Last week I popped on over to Redmond to have a chat with the guys at Microsoft on the future of Visual C++, MFC, and the new .NET world. Instead of presenting a point list of what we can expect in the future, I wanted to give you guys a taste of what a visit to Redmond is like, and I'm dead keen on having feedback from you on your own personal experiences.
A quick Thanks goes to Dundas Software and Microsoft for making this trip possible.
Part 4 - Visual C++
As I mentioned in part 3, and most important thing I got out of the meeting was that Visual C++ and MFC is alive and well. PDC 2000 was a launch of the new technologies surrounding .NET, and unfortunately the message that was delivered was a little murky on the future of C++/MFC.
There were a number of reasons this happened. PDC 2000 was not the 'header file' conference of past years, where loads of Microsoft guys would walk through the new libraries on offer, the new header files you needed to use these libraries, and the new API's available for whatever version of Windows was flavour of the month. PDC 2000 was more about the explaining, and demonstrating, the future directions of Microsoft's vision rather than trying to show every single change that had been made in the move to .NET.
Another reason C++ and MFC lacked exposure is that it was hopelessly overshadowed by the new kid on the block: C#. Internet applications are the big thing in .NET, and C++ programmers will most likely feel more comfortable writing their ASP+ apps in C# rather than in VB. Then there was the "Is C# Cool" (depends how you look at it), and "Is C# Microsoft's answer to Java" (you decide ) controversies.
But most of all, C++, and MFC in particular, no longer has an evangelist like Mike Blasczak. When you think of MFC who do you think of? George Shepherd, Jeff Prosise and others certainly spring to mind as prominant book authors, and Paul DiLascia writes great code, but who is there to stand up, be opinionated, possibly obnoxious, insightful, and hugely entertaining in their quest to enlighten the peasants about the magic that is MFC?
So, sadly, MFC was a was a bit of a wallflower at the PDC bash, but the guys at Microsoft would very much like to make up for that.
So what's the deal with Visual C++ and MFC in .NET?
Visual C++ is still the development language of choice for many applications. Managed extensions for Visual C++ allow you to create applications that interact with the .NET framework in a way that makes programming simple, quick, and intuitive. Visual Studio is mostly written in C++, as is Microsoft Office (managed wrappers will be provided for .NET). There is simply too much legacy code out there to even think of abandoning or downgrading the language.
Visual C++ has also been improved in a number of different ways. The debugger in Visual Studio.NET is from Visual C++. There is a new crash recovery feature that allows an application to be restored to its state immediately prior to crashing, allowing post mortems to be carried out. 'Edit and Continue' has been improved, and there is now public access to the debug info file (all the guys at NuMega will be cheering on this one).
C++ conformance has also been improved. My notes are a little smudged on whether the VC++ compiler is the most conformant compiler, or merely the second most conformant (there is a mysterious, unidentifiable, beer-coloured stain on that page of my notes). The Microsoft guys claim that the compiler is so conformant that other compiler manufacturers no longer bother to publish conformance tests.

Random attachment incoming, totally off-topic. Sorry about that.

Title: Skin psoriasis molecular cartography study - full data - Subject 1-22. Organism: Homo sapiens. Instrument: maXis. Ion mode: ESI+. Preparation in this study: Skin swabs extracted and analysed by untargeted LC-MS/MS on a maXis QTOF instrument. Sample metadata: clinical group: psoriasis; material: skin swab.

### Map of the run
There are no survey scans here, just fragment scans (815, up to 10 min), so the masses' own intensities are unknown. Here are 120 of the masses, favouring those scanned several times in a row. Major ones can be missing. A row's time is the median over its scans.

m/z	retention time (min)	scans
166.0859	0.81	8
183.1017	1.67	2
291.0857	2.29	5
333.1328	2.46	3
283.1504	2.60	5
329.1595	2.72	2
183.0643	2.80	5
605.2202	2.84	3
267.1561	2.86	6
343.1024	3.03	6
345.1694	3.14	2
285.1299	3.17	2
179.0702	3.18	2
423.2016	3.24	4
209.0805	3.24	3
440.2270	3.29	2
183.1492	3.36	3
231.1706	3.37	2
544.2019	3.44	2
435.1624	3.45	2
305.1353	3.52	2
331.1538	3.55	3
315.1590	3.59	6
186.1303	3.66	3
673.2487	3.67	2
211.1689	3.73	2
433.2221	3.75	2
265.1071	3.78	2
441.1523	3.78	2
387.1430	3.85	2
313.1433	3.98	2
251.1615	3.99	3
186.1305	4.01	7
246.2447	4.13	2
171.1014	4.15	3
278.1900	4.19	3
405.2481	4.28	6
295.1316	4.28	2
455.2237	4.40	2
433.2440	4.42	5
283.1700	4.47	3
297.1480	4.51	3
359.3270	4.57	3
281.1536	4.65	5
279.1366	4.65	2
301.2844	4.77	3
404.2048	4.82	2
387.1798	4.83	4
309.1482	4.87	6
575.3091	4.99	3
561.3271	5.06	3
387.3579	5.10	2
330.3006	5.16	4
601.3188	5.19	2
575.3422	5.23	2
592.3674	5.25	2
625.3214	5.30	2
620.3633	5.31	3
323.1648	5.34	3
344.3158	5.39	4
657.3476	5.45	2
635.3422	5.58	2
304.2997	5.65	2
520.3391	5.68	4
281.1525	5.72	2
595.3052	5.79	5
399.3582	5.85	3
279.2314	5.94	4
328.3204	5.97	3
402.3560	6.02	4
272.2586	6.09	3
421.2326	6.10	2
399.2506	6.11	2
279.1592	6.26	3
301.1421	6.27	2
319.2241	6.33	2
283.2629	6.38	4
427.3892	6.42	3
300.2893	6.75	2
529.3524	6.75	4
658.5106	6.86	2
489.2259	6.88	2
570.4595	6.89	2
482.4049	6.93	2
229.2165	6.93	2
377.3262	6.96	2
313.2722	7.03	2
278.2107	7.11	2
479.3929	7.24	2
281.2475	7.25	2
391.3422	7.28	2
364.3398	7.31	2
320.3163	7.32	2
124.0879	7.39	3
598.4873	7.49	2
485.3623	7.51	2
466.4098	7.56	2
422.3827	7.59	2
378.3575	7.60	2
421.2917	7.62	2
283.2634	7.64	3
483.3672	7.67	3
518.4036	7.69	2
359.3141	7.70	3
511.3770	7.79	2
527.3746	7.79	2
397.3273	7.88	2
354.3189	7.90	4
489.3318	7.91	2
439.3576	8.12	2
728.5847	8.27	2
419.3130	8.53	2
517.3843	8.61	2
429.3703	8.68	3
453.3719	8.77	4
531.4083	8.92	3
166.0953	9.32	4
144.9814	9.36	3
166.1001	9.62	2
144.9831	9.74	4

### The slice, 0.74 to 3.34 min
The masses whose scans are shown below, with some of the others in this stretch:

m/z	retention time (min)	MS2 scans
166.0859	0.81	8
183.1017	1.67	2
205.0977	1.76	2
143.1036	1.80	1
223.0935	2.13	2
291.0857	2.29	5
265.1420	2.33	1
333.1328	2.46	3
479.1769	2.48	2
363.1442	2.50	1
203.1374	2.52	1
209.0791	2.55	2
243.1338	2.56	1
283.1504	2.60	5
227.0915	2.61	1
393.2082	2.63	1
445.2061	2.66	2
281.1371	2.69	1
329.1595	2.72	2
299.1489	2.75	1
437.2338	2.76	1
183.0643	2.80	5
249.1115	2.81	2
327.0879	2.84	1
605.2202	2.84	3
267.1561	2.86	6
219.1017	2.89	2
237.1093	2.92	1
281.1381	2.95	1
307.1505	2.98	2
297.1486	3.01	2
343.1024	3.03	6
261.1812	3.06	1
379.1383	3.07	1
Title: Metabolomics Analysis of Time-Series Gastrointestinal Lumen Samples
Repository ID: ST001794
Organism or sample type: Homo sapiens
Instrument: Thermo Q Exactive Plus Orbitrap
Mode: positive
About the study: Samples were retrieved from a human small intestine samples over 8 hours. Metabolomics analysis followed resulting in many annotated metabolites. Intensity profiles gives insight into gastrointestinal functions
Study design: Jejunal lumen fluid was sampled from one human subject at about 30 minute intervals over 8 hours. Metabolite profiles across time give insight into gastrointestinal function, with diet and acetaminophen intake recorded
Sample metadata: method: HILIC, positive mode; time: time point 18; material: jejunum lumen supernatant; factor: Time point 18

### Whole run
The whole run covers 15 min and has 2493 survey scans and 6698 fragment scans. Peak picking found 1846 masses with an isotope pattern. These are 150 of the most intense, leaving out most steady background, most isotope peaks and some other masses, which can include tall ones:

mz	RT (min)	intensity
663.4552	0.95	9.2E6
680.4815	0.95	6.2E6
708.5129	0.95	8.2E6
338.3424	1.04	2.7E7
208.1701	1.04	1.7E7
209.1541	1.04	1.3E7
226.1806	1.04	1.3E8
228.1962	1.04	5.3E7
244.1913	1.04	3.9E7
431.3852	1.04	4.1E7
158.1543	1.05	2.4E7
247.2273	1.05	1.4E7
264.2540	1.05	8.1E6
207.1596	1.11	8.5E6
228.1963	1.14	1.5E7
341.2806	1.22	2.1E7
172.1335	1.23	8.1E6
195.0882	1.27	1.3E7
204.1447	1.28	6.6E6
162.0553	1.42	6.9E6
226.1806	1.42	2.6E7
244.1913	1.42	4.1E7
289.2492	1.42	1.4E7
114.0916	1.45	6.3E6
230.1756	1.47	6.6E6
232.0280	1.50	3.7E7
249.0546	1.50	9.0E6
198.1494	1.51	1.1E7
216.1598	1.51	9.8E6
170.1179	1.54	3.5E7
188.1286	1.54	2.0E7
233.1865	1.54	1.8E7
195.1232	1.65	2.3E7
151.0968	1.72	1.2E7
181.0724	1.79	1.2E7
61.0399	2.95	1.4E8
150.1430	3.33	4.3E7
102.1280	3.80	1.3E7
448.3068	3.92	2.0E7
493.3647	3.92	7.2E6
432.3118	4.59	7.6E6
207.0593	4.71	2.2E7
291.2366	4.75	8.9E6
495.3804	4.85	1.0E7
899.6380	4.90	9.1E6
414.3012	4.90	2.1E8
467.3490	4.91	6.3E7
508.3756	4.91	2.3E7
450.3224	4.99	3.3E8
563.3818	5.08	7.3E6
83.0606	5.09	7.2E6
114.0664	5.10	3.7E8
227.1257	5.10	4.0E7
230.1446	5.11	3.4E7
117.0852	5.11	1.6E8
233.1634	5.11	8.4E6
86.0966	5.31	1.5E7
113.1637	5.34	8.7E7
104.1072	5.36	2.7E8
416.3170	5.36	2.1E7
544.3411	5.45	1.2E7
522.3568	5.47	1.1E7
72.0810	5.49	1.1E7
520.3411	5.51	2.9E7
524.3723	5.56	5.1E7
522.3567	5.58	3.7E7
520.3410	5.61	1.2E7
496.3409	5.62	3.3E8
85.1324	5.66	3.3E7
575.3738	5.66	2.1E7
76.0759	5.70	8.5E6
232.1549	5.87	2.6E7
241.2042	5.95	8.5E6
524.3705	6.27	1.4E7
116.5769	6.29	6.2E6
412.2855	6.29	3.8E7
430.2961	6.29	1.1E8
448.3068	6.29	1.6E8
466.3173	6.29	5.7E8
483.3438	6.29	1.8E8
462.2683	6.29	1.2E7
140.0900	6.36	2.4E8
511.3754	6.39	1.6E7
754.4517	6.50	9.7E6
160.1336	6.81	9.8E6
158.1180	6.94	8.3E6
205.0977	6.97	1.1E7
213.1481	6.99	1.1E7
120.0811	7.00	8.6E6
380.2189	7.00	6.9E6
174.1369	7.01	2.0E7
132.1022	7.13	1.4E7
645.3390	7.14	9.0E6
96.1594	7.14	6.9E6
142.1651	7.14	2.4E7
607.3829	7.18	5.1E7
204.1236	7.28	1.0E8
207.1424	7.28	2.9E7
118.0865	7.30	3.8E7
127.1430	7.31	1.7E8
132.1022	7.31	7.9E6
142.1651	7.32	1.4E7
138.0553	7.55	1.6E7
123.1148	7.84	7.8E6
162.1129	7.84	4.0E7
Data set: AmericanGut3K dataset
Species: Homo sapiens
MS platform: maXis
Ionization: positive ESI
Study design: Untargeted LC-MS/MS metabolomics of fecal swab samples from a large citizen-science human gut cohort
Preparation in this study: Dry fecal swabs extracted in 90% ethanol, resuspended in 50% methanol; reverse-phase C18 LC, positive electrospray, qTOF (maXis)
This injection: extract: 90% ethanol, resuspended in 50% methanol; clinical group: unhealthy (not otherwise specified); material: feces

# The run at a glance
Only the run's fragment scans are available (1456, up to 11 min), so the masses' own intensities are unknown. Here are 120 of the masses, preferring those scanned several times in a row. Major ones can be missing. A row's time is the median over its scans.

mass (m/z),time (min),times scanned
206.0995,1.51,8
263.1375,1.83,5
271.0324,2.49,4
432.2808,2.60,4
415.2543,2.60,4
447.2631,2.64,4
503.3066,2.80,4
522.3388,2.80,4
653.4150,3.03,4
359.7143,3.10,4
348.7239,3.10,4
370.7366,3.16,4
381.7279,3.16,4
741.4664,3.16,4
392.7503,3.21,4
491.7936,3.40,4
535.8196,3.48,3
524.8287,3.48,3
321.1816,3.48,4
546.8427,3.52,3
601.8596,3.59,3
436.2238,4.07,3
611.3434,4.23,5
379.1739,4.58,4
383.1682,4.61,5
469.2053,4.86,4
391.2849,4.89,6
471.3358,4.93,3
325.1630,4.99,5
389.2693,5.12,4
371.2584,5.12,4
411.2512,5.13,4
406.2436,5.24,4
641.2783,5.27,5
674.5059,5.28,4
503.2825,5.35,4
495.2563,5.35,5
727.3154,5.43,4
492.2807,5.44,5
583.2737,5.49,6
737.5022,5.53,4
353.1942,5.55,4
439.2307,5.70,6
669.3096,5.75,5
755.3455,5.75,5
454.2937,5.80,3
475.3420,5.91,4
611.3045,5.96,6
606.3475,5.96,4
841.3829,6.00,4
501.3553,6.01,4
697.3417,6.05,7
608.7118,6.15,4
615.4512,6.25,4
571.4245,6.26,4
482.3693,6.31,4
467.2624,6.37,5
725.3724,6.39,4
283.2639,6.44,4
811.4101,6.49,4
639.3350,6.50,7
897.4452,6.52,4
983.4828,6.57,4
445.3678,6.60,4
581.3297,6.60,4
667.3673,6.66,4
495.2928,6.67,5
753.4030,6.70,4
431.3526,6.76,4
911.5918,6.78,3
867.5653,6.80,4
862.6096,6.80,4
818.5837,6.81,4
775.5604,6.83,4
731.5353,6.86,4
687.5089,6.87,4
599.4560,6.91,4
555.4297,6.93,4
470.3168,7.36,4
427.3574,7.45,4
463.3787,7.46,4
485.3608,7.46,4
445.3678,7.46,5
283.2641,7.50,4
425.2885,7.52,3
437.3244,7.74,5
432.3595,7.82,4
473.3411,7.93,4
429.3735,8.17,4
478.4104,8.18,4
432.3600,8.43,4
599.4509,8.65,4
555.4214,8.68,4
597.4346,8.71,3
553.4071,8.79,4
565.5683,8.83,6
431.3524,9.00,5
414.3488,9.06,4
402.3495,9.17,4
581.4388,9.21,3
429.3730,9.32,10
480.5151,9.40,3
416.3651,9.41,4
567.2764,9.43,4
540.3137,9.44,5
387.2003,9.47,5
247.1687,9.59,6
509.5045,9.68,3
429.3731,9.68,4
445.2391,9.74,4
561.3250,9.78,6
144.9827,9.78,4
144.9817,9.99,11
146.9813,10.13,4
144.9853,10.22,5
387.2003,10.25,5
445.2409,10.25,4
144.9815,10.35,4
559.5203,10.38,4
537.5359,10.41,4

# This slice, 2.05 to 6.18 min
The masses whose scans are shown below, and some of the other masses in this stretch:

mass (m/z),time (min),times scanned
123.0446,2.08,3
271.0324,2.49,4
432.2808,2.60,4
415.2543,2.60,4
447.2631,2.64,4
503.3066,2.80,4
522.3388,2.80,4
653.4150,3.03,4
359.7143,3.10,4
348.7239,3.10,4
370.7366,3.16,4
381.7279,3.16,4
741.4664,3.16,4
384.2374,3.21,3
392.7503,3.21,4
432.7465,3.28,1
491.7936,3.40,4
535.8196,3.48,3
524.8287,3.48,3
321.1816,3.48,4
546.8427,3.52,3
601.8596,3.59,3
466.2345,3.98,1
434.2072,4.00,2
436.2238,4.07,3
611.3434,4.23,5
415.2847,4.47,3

(brief pause as the din dies down)
No - I never said Visual C++ was 100% conformant, and this seems to be a serious source of aggravation among developers. There were even a number of wry looks among the product managers when discussing VC++'s conformance, but Ronald Laerman, Lead Program Manager for MFC/ATL was very candid on this point. He freely admits that the compiler is not 100% conformant, but what would developers rather have - a new compiler that is 100% conformant and will most likely break legacy code (or fill it with untraceable bugs), or a compiler that is so, so close, but which works seamlessly with all your current and previous code bases. Another point Ronald bought up is that while many developers point to other compilers as being more conformant, what is actually meant by these developers is that the particular compiler they use supports their pet feature. Microsoft would rather keep most of the people happy most of the time than a few of the people happy all of the time. And that "most" is a really big "most". They really are doing their best to make life as easy as possible for us developers.
C++ will always be the language that gives you the most power and flexibility. Microsoft has made a significant investment into the future of the language, and it has been enhanced to work seamlessly in the new .NET environment. While VB and C# may become the GUI application programming language of choice, C++ will the language of choice for writing drivers and components.
I'll talk more about MFC 7, ATL, WTL and STL in a later instalment. The news is all good.
The Microsoft guys felt that they were making Visual C++ more complicated, but for programmers who wish to continue writing non-managed native mode apps in VC++ there is no change. Managed extensions are just that - they are extensions. All your old code will work, and you can continue creating apps the same way until the cows come home (do you have that expression over here?). If you want to dip your toes into .NET then you can. If you want to dive-bomb in and do a big belly-landing then managed extensions allow you to do whatever you want, and the new classes in MFC and ATL will make this even easier.